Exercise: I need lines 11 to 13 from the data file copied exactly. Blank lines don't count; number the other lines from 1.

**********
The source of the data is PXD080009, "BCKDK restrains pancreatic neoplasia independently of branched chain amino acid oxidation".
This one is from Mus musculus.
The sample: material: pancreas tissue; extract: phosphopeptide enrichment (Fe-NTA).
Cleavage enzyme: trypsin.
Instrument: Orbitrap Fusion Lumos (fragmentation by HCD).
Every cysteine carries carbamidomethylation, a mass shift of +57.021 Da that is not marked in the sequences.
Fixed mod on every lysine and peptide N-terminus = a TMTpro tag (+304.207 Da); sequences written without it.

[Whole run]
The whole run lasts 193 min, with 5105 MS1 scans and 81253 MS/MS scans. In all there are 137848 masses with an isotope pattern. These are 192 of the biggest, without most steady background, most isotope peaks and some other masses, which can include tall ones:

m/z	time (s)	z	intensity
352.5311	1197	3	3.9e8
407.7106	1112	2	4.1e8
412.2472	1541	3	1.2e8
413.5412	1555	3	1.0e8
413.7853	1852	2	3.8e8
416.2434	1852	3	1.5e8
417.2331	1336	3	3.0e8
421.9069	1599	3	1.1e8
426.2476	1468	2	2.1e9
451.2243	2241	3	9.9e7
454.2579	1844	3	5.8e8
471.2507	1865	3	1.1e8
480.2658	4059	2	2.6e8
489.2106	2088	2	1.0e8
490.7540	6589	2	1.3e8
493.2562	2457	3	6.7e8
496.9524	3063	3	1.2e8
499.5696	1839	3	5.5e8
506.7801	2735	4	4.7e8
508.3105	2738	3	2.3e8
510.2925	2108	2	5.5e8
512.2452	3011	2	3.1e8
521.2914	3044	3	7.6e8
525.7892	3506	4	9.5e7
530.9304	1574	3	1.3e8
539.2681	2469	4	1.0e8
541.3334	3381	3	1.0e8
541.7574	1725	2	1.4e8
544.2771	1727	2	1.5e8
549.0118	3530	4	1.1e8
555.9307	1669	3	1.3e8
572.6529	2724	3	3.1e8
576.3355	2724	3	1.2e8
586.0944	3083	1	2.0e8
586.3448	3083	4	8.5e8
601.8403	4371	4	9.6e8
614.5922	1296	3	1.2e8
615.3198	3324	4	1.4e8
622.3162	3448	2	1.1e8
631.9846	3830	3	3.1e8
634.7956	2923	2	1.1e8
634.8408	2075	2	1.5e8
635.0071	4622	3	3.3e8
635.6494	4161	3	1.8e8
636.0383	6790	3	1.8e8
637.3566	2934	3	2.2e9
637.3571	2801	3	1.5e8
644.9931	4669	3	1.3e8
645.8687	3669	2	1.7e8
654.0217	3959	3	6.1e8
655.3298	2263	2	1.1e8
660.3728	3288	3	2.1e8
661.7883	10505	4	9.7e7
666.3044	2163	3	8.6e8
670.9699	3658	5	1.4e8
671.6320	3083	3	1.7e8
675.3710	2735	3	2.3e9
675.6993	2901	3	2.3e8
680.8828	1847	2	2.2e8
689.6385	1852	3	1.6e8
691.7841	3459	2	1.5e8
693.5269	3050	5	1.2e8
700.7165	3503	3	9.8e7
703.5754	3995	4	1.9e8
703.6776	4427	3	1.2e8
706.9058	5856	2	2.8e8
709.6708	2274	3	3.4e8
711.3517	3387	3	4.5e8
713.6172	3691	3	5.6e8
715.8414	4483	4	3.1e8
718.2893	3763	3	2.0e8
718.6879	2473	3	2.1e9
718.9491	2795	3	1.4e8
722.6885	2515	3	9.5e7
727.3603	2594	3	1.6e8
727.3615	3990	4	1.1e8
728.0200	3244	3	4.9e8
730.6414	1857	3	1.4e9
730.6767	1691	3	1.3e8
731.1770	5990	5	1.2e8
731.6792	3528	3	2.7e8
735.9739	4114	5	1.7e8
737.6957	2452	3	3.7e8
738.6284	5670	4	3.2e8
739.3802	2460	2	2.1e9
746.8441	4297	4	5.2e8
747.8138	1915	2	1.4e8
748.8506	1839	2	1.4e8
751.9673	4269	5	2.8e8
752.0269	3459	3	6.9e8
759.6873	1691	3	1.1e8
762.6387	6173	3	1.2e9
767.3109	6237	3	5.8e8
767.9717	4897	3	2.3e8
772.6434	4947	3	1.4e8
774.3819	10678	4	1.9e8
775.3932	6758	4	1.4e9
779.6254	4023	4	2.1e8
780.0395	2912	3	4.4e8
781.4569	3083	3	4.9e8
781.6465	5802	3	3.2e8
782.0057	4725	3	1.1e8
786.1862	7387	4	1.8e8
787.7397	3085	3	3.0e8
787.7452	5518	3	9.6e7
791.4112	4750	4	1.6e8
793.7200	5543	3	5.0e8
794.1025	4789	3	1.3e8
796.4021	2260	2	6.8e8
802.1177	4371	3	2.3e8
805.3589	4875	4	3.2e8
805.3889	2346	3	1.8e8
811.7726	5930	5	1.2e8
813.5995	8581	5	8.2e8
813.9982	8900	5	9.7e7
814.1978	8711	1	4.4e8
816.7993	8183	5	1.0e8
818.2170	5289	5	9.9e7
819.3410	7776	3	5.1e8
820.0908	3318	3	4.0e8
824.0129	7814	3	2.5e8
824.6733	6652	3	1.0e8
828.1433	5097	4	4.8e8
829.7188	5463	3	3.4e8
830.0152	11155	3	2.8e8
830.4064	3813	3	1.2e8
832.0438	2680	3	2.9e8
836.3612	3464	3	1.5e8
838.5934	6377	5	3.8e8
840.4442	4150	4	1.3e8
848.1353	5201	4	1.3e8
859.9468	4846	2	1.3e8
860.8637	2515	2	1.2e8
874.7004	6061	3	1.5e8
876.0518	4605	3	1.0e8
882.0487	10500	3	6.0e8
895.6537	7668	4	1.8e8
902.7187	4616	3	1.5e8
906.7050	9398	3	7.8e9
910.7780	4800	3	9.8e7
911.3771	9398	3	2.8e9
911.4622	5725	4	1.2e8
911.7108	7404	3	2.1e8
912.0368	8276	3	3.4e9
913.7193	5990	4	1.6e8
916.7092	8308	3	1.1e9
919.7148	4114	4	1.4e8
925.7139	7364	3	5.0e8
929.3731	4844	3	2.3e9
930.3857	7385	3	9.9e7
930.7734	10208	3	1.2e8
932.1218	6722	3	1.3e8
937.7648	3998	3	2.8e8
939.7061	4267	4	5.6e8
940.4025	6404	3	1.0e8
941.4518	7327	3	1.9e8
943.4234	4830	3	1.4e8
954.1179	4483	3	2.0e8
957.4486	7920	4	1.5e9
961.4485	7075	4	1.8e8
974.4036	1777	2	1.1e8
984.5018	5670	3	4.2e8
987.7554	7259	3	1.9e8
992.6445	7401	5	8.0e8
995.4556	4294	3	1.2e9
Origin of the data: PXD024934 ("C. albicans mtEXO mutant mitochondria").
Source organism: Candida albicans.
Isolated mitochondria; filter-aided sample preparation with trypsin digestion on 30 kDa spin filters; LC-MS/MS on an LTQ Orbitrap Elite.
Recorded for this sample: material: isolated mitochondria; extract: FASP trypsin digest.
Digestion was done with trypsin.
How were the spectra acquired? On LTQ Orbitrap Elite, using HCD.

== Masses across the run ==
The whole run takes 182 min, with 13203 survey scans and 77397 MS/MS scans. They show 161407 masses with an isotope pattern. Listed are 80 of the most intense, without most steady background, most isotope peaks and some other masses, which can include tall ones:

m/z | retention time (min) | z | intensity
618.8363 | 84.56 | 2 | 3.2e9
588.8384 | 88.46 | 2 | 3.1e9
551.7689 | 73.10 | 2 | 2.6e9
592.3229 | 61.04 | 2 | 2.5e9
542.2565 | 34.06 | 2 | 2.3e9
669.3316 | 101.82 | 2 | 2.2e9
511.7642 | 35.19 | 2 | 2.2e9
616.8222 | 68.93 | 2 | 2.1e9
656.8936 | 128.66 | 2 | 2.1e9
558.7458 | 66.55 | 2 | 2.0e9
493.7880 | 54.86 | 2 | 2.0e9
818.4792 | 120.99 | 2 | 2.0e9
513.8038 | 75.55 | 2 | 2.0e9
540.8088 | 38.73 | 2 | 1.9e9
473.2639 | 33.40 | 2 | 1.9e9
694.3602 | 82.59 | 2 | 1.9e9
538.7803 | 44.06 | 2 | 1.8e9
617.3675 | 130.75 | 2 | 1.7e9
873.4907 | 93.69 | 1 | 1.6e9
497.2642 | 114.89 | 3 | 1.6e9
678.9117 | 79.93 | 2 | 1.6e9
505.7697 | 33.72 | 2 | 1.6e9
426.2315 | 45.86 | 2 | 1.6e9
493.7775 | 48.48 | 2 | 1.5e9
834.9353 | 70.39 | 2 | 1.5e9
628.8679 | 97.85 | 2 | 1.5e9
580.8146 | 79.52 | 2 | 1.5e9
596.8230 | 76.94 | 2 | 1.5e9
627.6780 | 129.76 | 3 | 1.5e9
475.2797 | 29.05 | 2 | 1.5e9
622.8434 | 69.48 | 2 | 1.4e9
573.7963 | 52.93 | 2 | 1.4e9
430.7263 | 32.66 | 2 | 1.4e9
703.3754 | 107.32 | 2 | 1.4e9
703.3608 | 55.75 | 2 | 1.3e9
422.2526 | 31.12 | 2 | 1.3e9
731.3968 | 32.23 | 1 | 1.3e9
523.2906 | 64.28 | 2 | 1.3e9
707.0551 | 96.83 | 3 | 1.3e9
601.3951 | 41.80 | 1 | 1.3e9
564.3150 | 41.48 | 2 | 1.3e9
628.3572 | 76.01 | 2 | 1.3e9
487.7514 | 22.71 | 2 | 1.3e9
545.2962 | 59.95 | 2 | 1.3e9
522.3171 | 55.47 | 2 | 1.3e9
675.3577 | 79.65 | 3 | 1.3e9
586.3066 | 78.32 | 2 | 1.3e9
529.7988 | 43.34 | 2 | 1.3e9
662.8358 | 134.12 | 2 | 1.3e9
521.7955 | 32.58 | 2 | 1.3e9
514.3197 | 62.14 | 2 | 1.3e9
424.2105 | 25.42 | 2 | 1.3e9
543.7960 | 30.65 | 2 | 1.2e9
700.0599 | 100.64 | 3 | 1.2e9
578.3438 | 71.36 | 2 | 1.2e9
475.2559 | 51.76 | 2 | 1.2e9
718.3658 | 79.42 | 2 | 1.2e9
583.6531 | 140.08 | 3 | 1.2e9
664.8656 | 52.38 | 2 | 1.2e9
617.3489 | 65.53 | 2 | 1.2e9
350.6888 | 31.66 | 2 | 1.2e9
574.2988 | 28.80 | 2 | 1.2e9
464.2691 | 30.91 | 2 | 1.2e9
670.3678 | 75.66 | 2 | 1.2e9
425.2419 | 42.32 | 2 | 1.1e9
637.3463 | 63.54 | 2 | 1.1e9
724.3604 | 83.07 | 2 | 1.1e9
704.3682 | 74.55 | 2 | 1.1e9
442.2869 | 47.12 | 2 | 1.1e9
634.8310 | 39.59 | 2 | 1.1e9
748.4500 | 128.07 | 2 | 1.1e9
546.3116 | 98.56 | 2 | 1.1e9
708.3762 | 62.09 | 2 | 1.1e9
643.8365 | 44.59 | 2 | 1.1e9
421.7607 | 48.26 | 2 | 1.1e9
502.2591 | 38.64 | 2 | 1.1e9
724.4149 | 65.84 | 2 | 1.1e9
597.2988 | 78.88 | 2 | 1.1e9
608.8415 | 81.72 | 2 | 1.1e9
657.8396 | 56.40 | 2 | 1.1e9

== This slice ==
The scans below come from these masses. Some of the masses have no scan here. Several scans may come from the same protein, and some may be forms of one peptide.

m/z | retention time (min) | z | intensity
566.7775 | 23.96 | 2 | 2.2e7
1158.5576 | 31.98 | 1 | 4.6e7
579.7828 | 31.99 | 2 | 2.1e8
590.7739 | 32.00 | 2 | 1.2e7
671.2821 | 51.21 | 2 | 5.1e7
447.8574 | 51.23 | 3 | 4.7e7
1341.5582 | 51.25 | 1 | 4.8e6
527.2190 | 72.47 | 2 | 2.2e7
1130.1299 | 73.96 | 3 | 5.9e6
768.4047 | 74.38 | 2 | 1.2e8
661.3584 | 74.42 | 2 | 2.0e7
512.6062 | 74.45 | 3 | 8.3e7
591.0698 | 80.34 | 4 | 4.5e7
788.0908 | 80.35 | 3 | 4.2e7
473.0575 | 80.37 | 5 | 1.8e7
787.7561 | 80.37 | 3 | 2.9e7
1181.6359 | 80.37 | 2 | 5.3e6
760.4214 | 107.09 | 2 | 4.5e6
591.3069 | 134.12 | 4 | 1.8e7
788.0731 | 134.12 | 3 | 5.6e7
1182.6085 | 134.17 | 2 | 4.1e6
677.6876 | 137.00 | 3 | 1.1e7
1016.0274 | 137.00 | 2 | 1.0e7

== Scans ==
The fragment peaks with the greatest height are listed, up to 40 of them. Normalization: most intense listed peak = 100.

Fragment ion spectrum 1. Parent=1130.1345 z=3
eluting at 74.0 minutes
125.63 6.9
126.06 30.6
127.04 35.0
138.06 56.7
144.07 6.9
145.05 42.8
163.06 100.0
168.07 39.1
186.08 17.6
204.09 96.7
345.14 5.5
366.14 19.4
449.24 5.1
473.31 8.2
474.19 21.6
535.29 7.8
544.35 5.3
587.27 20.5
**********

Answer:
352.5311	1197	3	3.9e8
407.7106	1112	2	4.1e8
412.2472	1541	3	1.2e8